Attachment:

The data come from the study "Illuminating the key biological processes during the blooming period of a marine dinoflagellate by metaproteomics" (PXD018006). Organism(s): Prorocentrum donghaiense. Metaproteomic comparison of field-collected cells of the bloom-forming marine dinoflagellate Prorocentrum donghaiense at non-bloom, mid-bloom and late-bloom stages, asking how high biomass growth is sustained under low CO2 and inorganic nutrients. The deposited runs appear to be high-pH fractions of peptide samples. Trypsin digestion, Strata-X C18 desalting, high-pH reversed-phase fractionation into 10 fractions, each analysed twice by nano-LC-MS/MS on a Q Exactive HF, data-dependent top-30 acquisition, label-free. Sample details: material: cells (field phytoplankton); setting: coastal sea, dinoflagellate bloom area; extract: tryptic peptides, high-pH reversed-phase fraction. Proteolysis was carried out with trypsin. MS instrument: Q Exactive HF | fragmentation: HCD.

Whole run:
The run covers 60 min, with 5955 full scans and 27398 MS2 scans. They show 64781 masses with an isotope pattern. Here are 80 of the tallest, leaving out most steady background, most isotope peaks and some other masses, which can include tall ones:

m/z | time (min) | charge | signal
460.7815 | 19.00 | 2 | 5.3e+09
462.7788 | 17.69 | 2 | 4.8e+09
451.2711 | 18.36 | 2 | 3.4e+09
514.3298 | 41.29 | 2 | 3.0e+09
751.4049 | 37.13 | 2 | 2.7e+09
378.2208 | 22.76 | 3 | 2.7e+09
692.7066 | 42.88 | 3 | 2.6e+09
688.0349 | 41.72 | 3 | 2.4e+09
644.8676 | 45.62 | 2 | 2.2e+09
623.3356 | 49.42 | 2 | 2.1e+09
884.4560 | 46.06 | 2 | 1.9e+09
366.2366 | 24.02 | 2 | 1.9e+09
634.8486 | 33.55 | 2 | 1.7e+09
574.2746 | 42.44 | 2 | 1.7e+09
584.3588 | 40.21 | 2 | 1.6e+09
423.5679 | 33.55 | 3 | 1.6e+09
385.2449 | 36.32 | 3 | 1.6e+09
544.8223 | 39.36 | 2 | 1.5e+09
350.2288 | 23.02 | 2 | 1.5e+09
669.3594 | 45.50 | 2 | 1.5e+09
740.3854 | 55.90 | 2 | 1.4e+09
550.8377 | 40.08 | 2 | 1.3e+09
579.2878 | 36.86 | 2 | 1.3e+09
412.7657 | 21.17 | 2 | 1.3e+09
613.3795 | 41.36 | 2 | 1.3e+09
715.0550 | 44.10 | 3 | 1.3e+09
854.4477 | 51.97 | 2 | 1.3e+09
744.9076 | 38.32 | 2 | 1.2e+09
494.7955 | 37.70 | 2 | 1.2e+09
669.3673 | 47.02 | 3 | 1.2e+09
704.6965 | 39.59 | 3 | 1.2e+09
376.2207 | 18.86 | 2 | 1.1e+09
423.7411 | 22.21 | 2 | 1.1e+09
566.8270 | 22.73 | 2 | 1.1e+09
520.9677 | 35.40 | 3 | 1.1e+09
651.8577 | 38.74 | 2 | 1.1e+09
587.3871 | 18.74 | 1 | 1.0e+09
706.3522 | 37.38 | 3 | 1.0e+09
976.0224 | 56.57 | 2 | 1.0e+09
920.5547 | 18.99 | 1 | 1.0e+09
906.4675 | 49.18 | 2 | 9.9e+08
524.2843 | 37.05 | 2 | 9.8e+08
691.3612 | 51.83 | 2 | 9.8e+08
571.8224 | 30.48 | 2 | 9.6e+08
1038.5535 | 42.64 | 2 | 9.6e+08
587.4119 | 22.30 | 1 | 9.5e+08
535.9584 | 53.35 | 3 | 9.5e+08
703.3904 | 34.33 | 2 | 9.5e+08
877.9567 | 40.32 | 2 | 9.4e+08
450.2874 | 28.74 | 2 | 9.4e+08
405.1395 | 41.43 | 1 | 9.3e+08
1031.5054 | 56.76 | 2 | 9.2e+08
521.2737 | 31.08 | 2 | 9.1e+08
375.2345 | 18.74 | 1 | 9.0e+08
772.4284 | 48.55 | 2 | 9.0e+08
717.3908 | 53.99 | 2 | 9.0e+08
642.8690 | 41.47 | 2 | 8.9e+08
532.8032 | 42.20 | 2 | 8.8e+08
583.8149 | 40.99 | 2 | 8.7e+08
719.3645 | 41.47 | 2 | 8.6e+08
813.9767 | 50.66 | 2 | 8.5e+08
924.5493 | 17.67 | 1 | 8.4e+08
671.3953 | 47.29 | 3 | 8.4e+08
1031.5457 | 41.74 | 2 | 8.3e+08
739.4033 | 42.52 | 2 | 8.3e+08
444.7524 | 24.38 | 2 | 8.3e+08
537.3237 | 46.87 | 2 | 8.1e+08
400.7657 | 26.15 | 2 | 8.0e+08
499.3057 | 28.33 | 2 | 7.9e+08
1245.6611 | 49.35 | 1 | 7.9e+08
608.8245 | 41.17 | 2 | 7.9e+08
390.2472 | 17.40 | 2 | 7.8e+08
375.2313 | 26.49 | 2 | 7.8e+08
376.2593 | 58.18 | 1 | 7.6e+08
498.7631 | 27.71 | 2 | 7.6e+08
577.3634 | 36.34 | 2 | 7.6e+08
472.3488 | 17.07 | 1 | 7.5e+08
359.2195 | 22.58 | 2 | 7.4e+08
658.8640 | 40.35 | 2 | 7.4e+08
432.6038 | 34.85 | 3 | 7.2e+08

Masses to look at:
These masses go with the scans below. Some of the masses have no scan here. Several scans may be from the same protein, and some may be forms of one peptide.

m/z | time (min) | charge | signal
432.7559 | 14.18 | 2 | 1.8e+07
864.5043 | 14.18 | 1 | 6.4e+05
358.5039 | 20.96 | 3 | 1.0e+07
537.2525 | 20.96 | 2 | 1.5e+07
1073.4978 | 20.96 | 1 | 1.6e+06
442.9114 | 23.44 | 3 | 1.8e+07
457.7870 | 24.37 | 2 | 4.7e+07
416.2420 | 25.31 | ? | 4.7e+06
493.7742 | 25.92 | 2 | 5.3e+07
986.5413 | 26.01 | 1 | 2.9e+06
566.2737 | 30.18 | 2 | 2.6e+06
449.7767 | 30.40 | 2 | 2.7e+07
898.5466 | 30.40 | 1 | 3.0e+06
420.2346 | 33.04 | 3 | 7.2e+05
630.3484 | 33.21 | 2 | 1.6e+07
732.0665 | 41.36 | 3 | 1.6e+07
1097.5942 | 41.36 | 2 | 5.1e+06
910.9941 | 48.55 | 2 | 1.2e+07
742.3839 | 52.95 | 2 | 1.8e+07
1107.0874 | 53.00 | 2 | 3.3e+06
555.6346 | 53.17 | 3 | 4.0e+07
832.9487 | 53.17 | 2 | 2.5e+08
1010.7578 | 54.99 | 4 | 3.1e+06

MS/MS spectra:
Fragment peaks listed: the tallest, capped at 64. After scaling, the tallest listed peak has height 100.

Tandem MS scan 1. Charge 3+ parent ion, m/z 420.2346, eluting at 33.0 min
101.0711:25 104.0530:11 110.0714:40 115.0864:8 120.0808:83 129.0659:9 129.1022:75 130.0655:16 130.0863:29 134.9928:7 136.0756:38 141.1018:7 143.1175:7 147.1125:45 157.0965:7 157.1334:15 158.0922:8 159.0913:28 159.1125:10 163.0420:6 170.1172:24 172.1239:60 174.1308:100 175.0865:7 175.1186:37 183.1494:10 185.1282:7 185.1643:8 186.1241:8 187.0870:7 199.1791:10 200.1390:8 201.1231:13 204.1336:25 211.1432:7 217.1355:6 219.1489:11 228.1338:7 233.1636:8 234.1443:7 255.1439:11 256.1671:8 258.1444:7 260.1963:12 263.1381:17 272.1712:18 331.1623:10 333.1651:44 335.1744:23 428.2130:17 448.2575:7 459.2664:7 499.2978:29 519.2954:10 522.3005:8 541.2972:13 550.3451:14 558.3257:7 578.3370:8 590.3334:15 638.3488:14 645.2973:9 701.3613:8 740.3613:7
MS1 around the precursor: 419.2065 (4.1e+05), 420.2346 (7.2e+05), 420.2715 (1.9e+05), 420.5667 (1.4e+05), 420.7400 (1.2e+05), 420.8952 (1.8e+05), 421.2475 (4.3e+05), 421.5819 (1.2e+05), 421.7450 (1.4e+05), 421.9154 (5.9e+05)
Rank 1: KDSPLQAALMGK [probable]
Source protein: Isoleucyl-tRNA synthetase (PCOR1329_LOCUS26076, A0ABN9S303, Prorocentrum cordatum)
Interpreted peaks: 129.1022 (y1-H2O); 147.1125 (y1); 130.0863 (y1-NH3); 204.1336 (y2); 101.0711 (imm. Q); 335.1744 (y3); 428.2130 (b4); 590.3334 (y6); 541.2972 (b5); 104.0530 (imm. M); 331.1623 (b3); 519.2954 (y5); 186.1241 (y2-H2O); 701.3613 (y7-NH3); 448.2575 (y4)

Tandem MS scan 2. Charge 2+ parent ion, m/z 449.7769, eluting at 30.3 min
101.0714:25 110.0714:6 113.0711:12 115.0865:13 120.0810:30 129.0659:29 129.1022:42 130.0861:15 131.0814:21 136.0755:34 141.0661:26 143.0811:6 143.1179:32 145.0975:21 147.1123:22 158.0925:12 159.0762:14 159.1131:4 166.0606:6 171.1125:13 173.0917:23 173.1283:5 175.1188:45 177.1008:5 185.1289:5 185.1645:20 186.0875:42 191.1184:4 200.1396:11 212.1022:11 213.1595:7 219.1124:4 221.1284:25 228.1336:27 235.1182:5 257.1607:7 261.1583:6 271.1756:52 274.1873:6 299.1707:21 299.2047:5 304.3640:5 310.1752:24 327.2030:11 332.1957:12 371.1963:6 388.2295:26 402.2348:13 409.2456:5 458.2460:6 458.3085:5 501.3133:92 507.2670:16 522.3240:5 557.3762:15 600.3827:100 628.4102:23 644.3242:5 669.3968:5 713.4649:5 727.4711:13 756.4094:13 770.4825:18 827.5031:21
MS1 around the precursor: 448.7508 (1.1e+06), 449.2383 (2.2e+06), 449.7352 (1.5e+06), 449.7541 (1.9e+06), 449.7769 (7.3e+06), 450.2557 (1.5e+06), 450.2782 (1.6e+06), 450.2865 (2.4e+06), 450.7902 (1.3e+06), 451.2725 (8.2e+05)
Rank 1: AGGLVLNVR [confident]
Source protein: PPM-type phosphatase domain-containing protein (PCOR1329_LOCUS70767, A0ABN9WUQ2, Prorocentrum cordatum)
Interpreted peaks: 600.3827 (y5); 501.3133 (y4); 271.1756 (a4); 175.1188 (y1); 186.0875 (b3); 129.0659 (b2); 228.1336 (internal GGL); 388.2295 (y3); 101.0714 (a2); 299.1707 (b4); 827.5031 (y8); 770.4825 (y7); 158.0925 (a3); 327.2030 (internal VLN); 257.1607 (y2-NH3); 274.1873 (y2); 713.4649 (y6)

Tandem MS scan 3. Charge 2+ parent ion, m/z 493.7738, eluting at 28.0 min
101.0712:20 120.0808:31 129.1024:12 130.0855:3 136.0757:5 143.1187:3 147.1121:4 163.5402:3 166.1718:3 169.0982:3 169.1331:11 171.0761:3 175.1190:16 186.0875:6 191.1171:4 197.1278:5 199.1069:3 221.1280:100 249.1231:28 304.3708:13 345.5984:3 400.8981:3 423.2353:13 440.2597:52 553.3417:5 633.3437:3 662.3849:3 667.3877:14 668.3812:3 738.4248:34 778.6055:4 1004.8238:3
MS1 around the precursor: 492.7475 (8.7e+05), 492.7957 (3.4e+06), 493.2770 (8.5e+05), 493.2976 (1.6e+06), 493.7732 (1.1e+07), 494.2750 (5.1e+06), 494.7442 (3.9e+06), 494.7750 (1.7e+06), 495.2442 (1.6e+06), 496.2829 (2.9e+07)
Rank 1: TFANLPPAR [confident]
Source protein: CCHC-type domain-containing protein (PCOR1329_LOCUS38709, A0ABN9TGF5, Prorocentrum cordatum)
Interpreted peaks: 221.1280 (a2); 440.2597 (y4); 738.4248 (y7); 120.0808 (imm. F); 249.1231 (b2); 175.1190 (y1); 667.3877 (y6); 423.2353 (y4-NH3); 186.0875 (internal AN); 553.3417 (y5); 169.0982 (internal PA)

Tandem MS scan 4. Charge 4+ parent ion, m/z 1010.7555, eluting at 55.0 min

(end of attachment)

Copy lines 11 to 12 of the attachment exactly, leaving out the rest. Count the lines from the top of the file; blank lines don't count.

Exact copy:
692.7066 | 42.88 | 3 | 2.6e+09
688.0349 | 41.72 | 3 | 2.4e+09